Name: Clare McLeod
Hometown: Melbourne, Australia/North Hampton, NH
Number of Years Teaching: 16
Primary Age of Students: 18-24
Current Teaching Employment: Associate Professor of Voice at Berklee College of Music
What brought you to singing and then to teaching?
There are lots of ways to tell this story – in fact, lots of stories to tell. I had a wonderful second grade teacher and that gave me a sense of the difference that a good teacher can make to a students’ life. I have held a great respect for teachers since then.
Musically, at 11, I heard my older brother singing with the Australian Opera Children’s Chorus, at a choir camp and I was entranced by hearing people sing together. I tugged at my mother’s sleeve, auditioned for Richard Gill (Australia’s Leonard Bernstein) and spent my teenage years performing various children’s parts in Der Rosenkavalier, Turandot, Hansel and Gretel, Cavalleria Rusticana/Pagliacci.
Around 14, my father came home with the box set of Ella Fitzgerald Songbooks, and I heard the Gershwin songs he’d played me in the car when I was very small. It rekindled an interest in jazz, but it seemed to be either/or – the classical teachers I had access to did not appreciate my interest in jazz, nor did the jazz teacher I found appreciate my background with classical music. I was steeped in “if you’ve learnt to sing classical, you can sing anything” – which I mindlessly accepted. It didn’t seem to be the case, but I didn’t know what to do about it. I went to the Sydney Conservatorium for a year, but didn’t stick around. My interest in jazz took me to Berklee, which was a fertile ground for exploration, but also exposed me to Songwriting and broadened what I listened to. I remember being shocked when I heard Patty Griffin sing “Moses” –thinking what IS this?
Being unsatisfied, I kept looking for answers: how does the voice work – and still love the search for better answers. It’s blossomed into a search for better questions – and sharing this with students keeps me vigilant.
Maximizing how helpful I can be is my goal - and I love the challenge. In fact, singing and teaching are both so incredibly complex and rich in their intellectual rewards, physical demands, rigor and discipline. Doing it well creates so many worthy goals. Music as the playground where I can explore the intersection of so many areas, literature, psychology, physics, biology, acoustics, performance skill and more. It’s so stimulating – and humbling. I can’t know it all, but striving to go as deep as much as I can keeps me going. Humans really are amazing. I love the opportunities created by learning to do this well.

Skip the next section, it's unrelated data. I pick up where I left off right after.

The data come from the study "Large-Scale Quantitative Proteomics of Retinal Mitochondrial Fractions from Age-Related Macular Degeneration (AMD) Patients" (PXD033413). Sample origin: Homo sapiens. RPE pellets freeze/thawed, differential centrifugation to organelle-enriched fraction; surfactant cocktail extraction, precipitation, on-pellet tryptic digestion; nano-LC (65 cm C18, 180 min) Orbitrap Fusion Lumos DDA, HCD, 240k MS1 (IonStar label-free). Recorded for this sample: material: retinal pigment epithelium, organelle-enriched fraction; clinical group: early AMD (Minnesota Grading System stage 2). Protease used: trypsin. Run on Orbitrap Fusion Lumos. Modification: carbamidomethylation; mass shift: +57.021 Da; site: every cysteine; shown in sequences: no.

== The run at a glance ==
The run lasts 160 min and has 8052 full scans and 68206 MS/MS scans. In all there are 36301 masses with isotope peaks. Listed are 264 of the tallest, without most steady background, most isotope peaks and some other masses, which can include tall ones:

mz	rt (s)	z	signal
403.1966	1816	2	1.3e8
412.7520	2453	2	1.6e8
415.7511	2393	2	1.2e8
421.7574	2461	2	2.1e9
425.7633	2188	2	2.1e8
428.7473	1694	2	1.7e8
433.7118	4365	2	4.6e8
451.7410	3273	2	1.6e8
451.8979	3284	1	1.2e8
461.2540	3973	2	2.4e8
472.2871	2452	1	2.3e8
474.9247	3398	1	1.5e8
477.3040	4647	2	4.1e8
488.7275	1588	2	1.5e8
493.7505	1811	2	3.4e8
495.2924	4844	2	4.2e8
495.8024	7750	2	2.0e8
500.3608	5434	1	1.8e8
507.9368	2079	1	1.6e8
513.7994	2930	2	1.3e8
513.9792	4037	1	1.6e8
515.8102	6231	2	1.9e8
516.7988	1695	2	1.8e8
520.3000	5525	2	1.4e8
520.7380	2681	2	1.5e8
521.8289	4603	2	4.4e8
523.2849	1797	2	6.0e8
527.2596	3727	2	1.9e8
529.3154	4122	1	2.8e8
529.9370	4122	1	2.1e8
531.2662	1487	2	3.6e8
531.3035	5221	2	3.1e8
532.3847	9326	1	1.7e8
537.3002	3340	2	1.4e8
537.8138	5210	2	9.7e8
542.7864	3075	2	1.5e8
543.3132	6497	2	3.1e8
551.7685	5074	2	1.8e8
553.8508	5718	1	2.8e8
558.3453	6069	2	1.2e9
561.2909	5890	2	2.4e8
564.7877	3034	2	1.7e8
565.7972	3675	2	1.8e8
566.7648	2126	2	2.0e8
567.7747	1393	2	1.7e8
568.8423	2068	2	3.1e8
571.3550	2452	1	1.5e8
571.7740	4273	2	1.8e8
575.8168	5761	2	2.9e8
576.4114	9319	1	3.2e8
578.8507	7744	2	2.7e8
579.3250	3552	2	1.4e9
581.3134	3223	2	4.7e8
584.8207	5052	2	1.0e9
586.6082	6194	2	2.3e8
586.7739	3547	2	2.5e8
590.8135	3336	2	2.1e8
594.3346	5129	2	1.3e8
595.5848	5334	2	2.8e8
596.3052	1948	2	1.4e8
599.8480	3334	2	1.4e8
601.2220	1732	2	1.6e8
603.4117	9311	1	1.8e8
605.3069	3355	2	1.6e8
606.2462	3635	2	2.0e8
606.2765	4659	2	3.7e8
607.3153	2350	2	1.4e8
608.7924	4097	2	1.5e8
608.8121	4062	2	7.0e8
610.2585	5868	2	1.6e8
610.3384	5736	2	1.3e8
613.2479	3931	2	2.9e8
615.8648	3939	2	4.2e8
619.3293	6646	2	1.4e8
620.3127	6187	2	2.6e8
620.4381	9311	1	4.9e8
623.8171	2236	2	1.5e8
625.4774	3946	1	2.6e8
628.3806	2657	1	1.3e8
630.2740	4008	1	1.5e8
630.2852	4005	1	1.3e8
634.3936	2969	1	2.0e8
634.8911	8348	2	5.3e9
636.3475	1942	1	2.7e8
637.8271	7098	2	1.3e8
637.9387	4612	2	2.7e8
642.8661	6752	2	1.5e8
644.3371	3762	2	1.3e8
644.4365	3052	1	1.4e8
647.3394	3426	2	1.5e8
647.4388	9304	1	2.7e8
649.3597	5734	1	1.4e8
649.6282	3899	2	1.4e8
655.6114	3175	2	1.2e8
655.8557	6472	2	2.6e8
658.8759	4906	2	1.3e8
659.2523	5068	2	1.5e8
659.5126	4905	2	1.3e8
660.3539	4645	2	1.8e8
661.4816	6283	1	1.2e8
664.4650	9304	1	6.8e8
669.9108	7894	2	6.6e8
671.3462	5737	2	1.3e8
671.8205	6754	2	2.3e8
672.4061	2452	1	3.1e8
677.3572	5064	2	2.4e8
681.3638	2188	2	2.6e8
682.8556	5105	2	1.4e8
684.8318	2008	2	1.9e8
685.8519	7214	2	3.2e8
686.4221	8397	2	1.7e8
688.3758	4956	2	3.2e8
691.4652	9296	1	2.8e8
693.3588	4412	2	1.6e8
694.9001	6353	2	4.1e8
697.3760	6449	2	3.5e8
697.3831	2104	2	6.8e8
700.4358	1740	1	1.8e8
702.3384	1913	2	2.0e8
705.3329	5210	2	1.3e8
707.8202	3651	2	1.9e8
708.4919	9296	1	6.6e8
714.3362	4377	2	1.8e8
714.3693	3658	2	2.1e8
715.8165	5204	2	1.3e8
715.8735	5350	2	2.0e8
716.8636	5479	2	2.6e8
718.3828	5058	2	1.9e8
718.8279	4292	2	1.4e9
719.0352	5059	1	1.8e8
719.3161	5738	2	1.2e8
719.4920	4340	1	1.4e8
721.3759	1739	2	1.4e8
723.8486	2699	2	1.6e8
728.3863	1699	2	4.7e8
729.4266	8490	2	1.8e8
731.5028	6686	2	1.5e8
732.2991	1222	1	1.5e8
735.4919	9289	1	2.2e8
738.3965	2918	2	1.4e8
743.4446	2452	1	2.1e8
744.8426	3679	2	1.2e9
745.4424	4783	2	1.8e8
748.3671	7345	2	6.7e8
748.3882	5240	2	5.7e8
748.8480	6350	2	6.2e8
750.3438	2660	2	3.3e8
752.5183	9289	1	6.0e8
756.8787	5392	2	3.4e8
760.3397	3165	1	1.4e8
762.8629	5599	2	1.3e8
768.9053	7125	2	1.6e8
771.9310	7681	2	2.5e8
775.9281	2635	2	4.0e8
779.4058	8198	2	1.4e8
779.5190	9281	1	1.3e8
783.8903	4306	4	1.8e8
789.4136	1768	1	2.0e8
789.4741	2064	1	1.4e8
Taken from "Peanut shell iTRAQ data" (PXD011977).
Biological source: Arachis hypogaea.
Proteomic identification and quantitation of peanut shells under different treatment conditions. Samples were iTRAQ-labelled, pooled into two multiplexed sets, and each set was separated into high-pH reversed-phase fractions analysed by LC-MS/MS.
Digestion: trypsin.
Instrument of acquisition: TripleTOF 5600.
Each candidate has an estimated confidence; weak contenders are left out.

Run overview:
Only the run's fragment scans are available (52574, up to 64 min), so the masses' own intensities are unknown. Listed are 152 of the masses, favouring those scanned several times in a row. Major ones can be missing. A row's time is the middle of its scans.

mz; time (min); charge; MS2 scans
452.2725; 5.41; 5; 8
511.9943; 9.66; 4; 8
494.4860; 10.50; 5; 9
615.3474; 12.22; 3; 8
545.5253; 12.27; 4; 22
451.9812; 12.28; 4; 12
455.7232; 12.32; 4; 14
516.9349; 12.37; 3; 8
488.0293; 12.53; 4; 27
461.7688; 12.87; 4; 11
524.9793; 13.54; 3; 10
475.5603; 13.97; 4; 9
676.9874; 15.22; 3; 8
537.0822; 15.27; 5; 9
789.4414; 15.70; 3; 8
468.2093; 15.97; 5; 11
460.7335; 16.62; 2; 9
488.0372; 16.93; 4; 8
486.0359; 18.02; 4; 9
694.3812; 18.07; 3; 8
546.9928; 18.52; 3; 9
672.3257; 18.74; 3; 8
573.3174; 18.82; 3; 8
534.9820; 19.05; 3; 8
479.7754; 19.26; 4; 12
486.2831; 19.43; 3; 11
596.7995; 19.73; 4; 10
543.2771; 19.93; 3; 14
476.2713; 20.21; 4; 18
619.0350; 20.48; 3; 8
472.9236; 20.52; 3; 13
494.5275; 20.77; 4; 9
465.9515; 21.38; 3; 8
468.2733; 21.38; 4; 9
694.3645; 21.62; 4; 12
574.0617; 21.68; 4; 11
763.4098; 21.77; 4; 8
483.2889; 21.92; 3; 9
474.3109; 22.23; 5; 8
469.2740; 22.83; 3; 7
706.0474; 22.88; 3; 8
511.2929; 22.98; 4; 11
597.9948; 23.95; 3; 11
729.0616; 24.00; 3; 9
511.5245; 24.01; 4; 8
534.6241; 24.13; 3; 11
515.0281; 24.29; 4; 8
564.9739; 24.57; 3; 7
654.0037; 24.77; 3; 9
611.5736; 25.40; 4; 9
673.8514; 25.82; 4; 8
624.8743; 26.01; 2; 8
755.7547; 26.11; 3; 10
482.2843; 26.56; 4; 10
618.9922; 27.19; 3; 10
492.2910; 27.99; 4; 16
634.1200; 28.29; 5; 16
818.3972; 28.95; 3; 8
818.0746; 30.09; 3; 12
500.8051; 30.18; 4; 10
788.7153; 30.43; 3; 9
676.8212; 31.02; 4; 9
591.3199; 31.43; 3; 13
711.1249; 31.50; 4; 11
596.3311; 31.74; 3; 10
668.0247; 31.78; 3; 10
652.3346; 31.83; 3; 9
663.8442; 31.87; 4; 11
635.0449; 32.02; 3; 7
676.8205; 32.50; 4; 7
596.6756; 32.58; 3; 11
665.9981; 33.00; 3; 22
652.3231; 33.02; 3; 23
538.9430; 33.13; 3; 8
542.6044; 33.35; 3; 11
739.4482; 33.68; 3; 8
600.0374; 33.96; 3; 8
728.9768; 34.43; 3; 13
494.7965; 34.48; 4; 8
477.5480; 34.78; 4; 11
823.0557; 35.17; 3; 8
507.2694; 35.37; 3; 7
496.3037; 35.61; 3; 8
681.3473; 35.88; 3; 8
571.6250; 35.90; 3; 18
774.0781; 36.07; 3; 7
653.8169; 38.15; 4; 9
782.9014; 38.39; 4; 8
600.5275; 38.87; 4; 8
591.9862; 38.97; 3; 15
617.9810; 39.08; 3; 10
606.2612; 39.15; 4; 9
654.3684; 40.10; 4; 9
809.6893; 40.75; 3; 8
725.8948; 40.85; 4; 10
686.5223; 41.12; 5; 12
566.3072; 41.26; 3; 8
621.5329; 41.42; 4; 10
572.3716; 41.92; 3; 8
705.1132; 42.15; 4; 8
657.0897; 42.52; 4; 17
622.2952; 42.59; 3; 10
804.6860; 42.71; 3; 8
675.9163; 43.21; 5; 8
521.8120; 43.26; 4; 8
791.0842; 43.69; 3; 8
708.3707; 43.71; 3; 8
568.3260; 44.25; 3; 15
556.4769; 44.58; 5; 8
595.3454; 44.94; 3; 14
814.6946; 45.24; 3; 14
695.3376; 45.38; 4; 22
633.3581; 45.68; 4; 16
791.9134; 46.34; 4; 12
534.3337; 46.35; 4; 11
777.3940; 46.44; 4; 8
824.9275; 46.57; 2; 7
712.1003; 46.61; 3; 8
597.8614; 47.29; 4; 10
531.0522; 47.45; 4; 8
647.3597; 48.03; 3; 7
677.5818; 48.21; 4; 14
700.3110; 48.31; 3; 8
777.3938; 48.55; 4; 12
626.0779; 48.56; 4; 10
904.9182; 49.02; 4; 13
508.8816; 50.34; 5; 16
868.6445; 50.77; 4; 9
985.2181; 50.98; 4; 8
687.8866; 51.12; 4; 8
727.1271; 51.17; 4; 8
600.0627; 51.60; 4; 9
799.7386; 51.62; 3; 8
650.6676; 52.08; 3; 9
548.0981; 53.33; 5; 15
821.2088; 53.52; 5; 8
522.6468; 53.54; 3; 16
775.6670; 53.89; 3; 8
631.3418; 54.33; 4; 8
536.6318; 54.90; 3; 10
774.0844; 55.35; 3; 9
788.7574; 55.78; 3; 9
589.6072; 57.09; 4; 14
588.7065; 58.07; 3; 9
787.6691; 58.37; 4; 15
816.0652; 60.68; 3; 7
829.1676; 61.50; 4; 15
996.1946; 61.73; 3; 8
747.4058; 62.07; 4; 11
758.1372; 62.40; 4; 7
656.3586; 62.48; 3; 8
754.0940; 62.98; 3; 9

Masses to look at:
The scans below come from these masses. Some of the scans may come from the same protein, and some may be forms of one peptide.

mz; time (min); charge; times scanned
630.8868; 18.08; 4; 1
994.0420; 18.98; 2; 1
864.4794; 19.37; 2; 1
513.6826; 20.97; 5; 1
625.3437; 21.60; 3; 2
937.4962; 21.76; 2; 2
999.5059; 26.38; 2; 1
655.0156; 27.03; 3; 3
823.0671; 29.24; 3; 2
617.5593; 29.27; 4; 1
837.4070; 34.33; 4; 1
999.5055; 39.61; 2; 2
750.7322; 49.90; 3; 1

What has been your biggest obstacle in teaching and how have you overcome/are you overcoming it?
Narrow thinking, my own tacit assumptions, working within the limitations of a system and a precariously built industry.
What was your biggest “ah-hah” moment in teaching voice?
So many! Fairly recently, I realized how much of my job was helping people figure out how to practice. I hadn’t seen it in those terms so clearly, and it was so shockingly obvious. I think my background in classical music and my personality, led me to assume that people knew how to work independently towards their goals. If they weren’t practicing (effectively), it was because they were choosing not to.
I do think, in undergrads, that there is a difference in their expectations entering college depending on their school experience with lessons – if they’re entering a classical undergrad program, they know that the Met won’t be calling them tomorrow – that there will be several years of training, probably grad school and auditioning for young artists programs. For a contemporary singer, those assumptions (implicit or explicit), don’t exist: the understanding of training, the benefits of lessons and practice, are something that needs to be cultivated, particularly as they are more likely to be a little more freaked out that the phone hasn’t rung yet. The clock is different when the classical trajectory is gathering strength with things starting to happen around 35 years old, as opposed to thinking a pop career will not happen if you haven’t broken through by 35. (I realize I’ve made generalizations. Of course there are exceptions, and 35 isn’t a rule). I’m not arguing for continuing this into the future, but looking at the past, this seems to be a pattern. Changing the system is an interesting discussion).
I’ve found that when my new students walk in the door, surfacing some of these issues if they are tacit assumptions, or explicit concerns, helps to get in the right mindset. It worries me to see teachers complain about what they see as student deficits, and who scolding students for what they don’t know. It doesn’t seem to show much consideration of the causes that may contribute to the situation nor does it equip students with tools to change. Nobody is happy in that scenario. We talk about students being “College ready”. Are we, (in academia) “Student ready”? How many of our expectations are set up for students that do not exist anymore?
Can you share your funniest teaching moment?
Not sure about funniest but most recent: Yesterday, one of my pedagogy students taught a short series of exercises to a small group and chose to include some Lip Trills. In his written statement turned in prior to giving the lesson, explaining his choice and the purpose of the exercise, he labelled the exercise Lip Thrills. We all laughed!
What skill(s) do you think are most important when it comes to being a quality voice teacher?
Listening. The ability to listen deeply to your students, your colleagues, to yourself, to the sound, to what is being said, and what is not being said, to the body…Continually trying to get to all the layers of communication and remain open to what’s there, instead of falling prey to confirming the biases that time and experience have brought.
Most Importantly: Coffee or Tea?